Funeral Bell - Galerina marginata
Syn. - Galerina autumnalis
Family - Hymenogastraceae
Also known as - Deadly Skullcap
This fungus is poisonous
The Funeral Bell mushroom is a very poisonous species containing Amatoxin, a group of at least eight toxic compounds found in several genera of poisonous mushrooms. It is a small brown bell shaped striated fungi 1.7–4cm (0.7–1.6in) in diameter on a thin stipe up to 5cm (2in) tall which graduates from white at the top to brown at the bottom. The gills are almost the same colour as the top of the stem and darken with age, the spore print is a rusty brown.
It is a saprobic species found mostly on decaying conifer wood. The cap surface is smooth and changes colours with humidity (hygrophanous) to dull tan or darker brown when dry. Moist, the cap is more transparent so that the outlines of the gills may be seen as striations. The gills are typically narrow and crowded together, with a typical mushroom arrangement of attachment from the edge to the stem, interspersed with shorter gills (lamellulae) from the edge which do not extend entirely from the cap edge to the stem, interspersed with even shorter gills. The spore print is rusty–brown.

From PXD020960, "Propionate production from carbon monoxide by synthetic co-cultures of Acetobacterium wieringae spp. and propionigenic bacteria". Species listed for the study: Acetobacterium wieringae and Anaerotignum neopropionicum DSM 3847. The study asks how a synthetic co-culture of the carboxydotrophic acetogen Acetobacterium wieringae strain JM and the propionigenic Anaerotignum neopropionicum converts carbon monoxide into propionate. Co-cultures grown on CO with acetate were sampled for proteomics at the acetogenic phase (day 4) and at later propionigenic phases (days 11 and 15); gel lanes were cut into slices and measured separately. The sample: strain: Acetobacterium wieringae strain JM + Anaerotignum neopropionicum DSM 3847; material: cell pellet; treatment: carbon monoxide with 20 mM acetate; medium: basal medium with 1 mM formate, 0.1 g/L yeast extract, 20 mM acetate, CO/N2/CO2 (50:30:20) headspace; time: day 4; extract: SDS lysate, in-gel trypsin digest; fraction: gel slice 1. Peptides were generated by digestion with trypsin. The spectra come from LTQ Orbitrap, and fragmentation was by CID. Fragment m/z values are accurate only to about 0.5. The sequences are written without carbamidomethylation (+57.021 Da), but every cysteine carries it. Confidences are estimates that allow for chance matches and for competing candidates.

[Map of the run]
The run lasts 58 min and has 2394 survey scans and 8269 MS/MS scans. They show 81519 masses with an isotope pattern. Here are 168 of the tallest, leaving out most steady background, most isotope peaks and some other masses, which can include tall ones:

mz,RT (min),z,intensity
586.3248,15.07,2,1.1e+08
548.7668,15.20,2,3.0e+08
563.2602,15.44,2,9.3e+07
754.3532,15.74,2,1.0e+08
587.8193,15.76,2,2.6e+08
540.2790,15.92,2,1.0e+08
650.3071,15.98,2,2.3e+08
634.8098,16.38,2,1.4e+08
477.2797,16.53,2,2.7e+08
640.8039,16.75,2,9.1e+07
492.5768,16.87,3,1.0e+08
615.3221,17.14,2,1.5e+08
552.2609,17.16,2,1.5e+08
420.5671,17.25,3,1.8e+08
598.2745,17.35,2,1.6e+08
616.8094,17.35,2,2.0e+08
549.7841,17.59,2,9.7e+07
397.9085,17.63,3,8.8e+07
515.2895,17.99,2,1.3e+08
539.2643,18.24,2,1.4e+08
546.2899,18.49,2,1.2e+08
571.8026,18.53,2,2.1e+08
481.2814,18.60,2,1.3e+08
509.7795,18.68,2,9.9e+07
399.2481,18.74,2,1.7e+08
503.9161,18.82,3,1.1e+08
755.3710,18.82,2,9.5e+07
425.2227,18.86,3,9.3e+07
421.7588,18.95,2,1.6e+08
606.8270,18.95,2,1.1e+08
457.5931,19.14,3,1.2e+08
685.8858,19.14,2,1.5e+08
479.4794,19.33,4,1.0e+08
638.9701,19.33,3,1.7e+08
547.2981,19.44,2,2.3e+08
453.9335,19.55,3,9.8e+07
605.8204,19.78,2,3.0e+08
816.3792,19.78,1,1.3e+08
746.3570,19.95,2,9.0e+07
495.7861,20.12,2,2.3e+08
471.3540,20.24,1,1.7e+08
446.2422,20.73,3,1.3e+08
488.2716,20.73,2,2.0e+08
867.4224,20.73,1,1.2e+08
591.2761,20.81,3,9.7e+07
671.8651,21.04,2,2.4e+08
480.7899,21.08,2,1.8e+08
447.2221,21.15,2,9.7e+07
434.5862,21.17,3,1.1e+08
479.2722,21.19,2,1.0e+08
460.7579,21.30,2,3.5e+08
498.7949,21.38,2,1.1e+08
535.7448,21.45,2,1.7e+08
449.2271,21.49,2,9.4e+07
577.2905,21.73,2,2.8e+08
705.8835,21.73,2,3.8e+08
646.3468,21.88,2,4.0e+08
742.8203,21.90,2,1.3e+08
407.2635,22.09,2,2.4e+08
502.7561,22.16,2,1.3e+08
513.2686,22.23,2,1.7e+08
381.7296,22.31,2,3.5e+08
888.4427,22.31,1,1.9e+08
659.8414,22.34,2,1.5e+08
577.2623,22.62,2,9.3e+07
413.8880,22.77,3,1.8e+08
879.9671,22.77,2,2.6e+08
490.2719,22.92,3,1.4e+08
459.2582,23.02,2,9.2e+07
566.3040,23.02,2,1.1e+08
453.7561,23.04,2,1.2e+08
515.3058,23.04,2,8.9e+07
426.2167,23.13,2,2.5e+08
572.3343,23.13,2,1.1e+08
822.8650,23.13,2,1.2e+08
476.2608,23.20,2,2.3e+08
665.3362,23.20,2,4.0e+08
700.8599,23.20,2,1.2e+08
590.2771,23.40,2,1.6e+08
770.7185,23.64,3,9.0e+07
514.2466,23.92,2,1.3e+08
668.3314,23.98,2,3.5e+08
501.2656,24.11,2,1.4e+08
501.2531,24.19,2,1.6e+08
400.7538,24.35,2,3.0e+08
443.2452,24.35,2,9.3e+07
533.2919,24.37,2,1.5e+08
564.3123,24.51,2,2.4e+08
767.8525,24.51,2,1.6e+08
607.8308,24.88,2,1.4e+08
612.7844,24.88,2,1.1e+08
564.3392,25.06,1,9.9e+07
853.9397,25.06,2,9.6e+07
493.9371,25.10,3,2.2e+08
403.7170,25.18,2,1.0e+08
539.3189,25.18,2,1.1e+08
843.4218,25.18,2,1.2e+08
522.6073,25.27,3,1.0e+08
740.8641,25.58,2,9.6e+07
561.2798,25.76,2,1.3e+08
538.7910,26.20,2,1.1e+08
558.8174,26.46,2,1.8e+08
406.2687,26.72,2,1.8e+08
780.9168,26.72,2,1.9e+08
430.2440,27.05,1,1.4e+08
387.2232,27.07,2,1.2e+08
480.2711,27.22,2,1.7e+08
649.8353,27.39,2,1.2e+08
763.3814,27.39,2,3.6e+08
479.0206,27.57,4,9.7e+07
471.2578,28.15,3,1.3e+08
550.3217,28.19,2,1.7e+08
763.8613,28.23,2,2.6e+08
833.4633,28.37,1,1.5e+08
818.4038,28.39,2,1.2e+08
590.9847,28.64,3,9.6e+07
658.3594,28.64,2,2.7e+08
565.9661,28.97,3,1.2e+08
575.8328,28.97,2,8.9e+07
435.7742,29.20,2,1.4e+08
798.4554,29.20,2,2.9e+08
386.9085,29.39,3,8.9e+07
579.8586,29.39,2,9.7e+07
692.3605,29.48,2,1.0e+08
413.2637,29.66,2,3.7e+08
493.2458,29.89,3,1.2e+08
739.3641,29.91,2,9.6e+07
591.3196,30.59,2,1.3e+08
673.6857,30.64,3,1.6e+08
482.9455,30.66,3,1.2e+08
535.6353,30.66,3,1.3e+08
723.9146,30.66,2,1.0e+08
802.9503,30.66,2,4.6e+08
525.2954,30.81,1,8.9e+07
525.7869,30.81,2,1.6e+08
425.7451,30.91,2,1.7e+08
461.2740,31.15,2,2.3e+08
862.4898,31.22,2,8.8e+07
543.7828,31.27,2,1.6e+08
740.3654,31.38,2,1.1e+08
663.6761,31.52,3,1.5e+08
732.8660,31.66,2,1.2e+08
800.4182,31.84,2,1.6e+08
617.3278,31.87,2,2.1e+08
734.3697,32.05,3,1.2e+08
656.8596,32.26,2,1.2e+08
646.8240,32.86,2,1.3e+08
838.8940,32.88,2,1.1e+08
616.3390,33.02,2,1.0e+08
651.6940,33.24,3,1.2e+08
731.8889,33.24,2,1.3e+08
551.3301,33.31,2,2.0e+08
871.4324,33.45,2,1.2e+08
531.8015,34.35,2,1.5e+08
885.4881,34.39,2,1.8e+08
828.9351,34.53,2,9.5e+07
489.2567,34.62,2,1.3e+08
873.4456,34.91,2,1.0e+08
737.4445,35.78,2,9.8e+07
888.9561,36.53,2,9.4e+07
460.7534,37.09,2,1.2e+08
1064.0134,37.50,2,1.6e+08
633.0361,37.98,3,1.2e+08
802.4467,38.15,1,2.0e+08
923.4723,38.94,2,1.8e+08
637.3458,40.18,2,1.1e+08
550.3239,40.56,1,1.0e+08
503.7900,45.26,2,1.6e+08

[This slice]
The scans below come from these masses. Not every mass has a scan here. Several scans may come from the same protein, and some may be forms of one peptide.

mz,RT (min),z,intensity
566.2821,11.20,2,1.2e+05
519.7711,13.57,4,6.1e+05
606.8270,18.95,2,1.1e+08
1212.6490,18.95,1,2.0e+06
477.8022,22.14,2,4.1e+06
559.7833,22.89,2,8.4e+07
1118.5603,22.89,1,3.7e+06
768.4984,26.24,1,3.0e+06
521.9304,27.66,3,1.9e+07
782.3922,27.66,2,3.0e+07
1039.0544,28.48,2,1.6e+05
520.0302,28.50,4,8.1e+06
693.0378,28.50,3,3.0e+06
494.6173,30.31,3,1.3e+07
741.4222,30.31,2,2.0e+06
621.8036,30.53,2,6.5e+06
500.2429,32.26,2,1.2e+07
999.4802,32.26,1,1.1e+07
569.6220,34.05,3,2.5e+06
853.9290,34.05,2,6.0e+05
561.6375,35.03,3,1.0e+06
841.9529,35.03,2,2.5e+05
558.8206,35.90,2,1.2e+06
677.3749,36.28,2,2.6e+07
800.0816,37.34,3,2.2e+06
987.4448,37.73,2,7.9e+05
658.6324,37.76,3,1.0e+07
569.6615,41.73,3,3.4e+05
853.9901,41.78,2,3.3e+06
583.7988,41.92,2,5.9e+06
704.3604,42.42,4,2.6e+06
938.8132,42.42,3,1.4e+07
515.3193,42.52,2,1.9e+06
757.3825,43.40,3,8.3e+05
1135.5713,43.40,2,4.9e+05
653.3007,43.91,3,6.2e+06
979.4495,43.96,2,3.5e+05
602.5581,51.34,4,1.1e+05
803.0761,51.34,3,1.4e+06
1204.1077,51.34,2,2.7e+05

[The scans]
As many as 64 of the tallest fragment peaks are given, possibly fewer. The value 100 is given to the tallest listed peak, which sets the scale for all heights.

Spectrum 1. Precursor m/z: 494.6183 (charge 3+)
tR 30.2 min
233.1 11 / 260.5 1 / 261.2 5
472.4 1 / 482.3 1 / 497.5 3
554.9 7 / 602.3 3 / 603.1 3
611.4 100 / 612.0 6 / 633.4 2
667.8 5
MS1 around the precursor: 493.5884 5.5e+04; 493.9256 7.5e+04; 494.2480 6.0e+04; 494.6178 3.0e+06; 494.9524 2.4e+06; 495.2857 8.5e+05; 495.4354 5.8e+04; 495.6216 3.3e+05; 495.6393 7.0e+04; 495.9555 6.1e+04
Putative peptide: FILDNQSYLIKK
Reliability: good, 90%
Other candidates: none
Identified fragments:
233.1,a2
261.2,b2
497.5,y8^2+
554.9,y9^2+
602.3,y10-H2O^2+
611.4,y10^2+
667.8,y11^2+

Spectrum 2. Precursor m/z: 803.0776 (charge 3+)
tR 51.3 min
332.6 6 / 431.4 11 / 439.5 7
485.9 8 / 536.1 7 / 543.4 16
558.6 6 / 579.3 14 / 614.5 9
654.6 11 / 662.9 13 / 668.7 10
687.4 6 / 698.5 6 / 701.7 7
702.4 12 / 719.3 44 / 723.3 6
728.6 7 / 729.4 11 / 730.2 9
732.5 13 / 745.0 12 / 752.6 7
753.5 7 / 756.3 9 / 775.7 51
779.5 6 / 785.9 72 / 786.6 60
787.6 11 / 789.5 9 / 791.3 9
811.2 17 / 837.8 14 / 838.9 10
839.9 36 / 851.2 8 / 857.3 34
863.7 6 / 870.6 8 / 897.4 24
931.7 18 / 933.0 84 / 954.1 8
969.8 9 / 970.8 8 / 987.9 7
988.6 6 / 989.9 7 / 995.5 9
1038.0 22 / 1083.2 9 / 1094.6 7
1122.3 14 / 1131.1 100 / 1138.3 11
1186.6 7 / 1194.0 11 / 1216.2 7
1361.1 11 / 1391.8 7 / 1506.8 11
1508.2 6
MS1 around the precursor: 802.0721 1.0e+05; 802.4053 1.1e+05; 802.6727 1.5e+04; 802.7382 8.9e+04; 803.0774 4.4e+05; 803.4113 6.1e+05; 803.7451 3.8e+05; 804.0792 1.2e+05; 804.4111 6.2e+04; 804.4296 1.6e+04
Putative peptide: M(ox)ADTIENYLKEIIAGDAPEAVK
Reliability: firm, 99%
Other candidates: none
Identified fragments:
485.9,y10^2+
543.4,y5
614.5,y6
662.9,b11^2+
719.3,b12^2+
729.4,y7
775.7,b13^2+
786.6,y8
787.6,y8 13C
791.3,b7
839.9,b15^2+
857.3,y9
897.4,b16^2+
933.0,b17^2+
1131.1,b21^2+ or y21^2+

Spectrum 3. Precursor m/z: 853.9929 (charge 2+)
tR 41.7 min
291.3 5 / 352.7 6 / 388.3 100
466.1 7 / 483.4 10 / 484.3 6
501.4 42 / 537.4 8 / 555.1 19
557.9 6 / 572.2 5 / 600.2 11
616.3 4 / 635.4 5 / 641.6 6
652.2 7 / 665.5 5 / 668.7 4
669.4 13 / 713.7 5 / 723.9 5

FBCP do not advise or recommend that Funeral Bell – Galerina marginata is eaten or used as an herbal remedy. Funeral Bell is one of the classic "little brown mushrooms", a category of brownish mushrooms which may be easily confused with several edible species.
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